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Nakamise Dori stretches between the outer gate, Kaminarimon Gate, through to an inner gate, Hozomon Gate (point B on the map above). Nearby Hozomon Gate is a beautiful garden by Bentendo Hall (point L) where I took the photos of the statues.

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Me in front of the five-storied pagoda.

The Five-Storied Pagoda (point D on the map above) was originally built in 942. It was destroyed and rebuilt man times. This current structure is from 1973.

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Dallas getting his omikuji.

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Incense pot.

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Hand washing fountain.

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Standing in the entrance to the main gate, looking back at Hozomon Gate.

Finally to the main hall of Senso-ji (point C on the map above). I didn’t actually take any photos inside because I thought it would be disrespectful to the people there worshiping. The main hall building was destroyed in March 1945 in Tokyo air raids. In 1958 it was reconstructed. The walk up to the hall was very interesting. For a suggested donation of $100 yen ($1.00 USD), you can get your omikuji (fortune) by first shaking an octangular vessel. A stick comes out with a number on it and you match the number to the drawer with the same number. Open the drawer and pull out your fortune. There’s also an area for hand washing and purification with water. For a small fee you can purchase incense to burn. You’re supposed to waft the incense over your body for purification.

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After visiting the Senso-ji main hall, we just started wandering around the outer grounds. I think these photos were taken nearby Yakushido Hall (point F on the map).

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We stopped to take a break, but I saw these red banners off down the street and had to know what they were. A lot of this day went like that, actually. We just kept walking and walking and walking because we’d see something and get curious. These banners were outside of Zenizuka Jizo-do Hall (point H on the map).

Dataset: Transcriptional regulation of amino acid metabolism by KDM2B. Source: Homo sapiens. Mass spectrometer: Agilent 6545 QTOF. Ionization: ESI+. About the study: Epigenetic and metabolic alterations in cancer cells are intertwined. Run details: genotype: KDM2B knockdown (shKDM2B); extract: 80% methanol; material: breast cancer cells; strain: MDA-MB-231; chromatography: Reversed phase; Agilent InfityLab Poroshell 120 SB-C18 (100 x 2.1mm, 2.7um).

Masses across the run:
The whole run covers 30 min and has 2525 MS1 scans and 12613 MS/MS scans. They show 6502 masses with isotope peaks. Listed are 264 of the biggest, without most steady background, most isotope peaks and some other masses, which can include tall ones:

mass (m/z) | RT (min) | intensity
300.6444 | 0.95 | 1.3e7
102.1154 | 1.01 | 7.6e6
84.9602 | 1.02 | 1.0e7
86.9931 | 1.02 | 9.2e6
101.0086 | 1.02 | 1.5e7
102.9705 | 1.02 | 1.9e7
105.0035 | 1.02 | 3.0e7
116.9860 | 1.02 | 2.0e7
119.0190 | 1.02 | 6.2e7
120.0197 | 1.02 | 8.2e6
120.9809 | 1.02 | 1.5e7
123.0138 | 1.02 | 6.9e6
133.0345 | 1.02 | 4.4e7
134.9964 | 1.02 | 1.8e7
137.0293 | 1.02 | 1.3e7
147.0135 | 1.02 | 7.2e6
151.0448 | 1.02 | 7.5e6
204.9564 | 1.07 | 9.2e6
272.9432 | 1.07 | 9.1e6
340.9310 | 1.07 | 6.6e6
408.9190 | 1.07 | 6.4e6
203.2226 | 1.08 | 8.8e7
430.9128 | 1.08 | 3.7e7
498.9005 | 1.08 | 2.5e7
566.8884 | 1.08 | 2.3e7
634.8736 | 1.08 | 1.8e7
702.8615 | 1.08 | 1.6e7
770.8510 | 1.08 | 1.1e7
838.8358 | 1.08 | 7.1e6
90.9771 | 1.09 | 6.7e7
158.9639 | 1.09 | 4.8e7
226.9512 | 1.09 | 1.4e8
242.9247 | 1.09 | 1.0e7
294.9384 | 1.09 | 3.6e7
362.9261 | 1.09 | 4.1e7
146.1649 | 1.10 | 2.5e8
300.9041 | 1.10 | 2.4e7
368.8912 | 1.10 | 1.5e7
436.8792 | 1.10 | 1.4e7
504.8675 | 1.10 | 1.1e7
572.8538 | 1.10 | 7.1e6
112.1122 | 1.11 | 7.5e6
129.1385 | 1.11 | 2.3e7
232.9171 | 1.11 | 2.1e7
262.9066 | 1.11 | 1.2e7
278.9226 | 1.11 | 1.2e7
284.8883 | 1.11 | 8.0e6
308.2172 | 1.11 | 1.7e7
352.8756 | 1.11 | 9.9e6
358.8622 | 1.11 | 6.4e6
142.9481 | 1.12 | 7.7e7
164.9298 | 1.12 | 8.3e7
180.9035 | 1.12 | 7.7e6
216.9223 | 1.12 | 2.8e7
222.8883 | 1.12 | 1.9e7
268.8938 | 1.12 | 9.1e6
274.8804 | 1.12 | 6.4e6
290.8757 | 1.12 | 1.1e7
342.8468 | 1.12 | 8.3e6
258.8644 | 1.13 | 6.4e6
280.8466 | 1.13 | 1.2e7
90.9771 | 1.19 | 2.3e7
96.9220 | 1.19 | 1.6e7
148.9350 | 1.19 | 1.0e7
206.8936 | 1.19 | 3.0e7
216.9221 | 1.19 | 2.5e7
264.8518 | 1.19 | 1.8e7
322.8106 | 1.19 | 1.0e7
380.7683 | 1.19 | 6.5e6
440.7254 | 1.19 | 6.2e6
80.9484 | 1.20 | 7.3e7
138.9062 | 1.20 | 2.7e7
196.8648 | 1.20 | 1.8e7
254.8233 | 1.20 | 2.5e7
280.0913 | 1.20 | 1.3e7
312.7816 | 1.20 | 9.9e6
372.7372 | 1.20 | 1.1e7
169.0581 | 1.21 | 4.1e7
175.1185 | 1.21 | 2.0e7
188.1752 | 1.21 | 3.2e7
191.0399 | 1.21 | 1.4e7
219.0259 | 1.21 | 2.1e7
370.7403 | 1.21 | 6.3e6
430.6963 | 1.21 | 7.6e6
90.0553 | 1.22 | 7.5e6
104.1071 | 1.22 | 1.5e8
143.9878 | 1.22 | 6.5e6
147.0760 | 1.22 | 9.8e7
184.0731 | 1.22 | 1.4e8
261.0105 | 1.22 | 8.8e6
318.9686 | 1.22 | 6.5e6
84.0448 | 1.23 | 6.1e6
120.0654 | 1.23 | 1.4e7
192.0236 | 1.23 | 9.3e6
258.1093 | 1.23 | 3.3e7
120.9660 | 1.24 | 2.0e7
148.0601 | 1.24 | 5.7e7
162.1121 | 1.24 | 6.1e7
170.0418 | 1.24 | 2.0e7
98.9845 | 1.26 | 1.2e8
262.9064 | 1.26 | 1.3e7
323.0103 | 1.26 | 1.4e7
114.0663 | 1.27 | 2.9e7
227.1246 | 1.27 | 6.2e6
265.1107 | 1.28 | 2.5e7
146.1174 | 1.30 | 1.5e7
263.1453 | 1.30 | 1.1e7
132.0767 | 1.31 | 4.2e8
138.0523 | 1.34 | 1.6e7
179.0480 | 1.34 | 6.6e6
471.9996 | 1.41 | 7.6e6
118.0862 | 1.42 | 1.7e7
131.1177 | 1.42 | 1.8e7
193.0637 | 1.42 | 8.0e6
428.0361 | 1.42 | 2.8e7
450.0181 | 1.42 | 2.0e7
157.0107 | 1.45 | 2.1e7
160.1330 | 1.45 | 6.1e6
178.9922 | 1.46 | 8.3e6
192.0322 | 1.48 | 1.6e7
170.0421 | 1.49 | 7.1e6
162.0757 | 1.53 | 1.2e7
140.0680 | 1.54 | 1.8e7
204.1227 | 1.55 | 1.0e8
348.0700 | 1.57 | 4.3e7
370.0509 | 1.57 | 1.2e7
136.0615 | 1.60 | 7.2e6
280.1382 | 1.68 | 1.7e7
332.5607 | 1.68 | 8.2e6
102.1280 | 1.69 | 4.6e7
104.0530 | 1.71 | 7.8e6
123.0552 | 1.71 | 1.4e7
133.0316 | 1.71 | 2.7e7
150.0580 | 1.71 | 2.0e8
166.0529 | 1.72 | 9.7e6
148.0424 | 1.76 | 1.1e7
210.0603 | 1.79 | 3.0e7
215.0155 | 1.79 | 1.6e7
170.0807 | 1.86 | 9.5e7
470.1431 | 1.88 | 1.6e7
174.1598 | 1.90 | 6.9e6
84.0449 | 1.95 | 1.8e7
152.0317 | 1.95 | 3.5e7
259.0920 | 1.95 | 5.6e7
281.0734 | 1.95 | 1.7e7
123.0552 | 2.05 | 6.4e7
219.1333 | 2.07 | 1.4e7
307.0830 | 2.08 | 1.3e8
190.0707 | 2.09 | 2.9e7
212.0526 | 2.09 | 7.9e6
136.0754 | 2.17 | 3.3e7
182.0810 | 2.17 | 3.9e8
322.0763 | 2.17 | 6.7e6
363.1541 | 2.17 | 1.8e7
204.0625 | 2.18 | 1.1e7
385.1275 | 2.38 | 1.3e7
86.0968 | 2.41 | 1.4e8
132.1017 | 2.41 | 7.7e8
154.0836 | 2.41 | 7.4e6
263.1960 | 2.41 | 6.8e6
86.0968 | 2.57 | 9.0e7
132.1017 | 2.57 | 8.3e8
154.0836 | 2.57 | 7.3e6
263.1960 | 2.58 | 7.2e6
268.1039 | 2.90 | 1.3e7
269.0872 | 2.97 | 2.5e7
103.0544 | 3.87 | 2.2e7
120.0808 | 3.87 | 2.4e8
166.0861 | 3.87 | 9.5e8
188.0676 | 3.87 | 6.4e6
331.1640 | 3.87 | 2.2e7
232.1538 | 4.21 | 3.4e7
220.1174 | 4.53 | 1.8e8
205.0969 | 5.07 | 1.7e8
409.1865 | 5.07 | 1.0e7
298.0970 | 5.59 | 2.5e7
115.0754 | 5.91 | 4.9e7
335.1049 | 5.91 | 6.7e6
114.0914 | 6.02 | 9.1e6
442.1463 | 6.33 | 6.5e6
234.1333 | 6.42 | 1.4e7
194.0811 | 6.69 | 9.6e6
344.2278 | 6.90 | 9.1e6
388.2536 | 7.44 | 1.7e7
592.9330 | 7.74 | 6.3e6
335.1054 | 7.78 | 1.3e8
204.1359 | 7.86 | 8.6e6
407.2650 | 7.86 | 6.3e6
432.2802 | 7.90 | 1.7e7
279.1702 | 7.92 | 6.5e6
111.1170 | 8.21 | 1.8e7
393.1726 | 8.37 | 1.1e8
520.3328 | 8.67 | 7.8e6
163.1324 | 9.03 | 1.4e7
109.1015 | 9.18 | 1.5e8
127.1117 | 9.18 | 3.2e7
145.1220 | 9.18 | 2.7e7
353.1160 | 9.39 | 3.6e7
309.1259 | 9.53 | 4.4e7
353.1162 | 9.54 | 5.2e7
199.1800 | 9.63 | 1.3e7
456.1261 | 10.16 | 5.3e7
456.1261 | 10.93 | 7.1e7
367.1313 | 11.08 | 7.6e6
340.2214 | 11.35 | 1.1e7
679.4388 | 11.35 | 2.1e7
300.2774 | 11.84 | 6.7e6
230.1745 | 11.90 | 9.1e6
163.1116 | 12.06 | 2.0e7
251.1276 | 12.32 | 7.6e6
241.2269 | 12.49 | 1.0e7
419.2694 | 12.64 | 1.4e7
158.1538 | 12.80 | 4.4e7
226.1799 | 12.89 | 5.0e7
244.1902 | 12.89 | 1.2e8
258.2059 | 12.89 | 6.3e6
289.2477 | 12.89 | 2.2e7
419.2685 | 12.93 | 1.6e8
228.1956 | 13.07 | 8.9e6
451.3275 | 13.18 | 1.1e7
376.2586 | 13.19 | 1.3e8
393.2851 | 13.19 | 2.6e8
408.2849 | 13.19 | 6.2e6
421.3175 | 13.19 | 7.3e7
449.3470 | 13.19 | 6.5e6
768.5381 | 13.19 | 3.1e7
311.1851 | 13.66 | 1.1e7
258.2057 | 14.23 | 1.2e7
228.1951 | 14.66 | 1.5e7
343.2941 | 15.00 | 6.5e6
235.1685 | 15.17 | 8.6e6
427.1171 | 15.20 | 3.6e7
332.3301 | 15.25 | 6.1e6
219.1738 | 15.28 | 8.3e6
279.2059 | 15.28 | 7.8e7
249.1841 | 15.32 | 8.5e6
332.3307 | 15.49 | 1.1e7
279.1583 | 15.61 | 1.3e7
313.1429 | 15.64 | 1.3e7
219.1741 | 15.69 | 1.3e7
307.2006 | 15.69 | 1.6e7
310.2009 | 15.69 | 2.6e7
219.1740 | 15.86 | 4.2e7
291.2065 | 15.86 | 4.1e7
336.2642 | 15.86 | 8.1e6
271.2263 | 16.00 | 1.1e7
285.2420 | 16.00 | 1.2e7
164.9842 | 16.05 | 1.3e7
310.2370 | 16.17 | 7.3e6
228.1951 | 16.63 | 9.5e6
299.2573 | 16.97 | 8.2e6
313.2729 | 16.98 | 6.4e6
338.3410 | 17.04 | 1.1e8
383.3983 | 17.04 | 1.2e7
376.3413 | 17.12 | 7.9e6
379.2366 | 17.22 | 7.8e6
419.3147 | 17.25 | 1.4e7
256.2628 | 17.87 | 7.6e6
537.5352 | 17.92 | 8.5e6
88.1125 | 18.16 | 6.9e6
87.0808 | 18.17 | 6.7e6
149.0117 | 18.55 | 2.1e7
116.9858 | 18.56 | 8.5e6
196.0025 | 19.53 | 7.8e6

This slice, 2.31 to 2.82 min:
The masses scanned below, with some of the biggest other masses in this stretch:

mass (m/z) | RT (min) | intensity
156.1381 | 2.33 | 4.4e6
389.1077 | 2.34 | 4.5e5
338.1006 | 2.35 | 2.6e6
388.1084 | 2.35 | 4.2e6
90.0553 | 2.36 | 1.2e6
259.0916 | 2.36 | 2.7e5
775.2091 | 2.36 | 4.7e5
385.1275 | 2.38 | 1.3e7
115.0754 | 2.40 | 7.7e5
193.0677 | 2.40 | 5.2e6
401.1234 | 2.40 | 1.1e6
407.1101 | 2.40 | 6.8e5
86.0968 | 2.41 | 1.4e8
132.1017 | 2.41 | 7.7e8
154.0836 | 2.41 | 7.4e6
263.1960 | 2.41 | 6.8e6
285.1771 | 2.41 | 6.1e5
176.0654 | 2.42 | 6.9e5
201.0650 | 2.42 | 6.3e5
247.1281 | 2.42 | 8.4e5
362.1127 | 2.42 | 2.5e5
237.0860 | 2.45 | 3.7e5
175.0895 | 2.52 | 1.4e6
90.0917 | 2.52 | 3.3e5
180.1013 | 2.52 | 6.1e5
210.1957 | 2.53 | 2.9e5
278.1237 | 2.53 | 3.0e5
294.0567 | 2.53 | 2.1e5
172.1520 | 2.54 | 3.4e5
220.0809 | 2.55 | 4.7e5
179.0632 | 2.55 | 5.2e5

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In the far north-east of the Senso-ji temple grounds, just past Zenizuka Jizo-do Hall, is the shibaraku statue. Shibaraku is a popular piece in kabuki. This statue is of the 9th Danjuro Ichikawa (1868 – 1903), a famous kabuki actor. He is shown in the role depicting shibaraku, which was his specialty.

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Duke Kahanamoku Statue

November 12th, 2012 · No Comments

I’ve probably taken this photo of Duke Kahanamoku‘s statue a half a dozen times! I can never resist.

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Bernice Pauahi Bishop

June 25th, 2009 · No Comments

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At our hotel there was this statue of Bernice Pauahi Bishop. Bishop was an important figure in Hawaiian history and also ultimately in Dallas’s life because she created Kamehameha schools.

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From Wikipedia (where else?):

Bernice Pauahi Bishop (December 19, 1831 – October 16, 1884), born Bernice Pauahi Paki, was a Hawaiian philanthropist, ali’i, and direct descendant of the royal House of Kamehameha. She was the great-granddaughter of King Kamehameha I and the last surviving descendant of his royal line. Her estate is the largest private landowner in the state of Hawai’i. The revenues from these lands are used to operate the Kamehameha Schools, which were established in 1887 according to Pauahi’s last will and testament. Pauahi was married to businessman and philanthropist Charles Reed Bishop.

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Bishop’s dying wish was that a portion of her estate be used to set up a school. When she wrote her will only 44,000 Hawaiians were alive so she also stipulated that preference should be given “Hawaiians of pure or part aboriginal blood.”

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This statue was created by Kamehameha Schools graduate Sean Kekamak’pa‘a Ka‘nohiokalani Lee Loy Browne. It was unveiled in December 2007.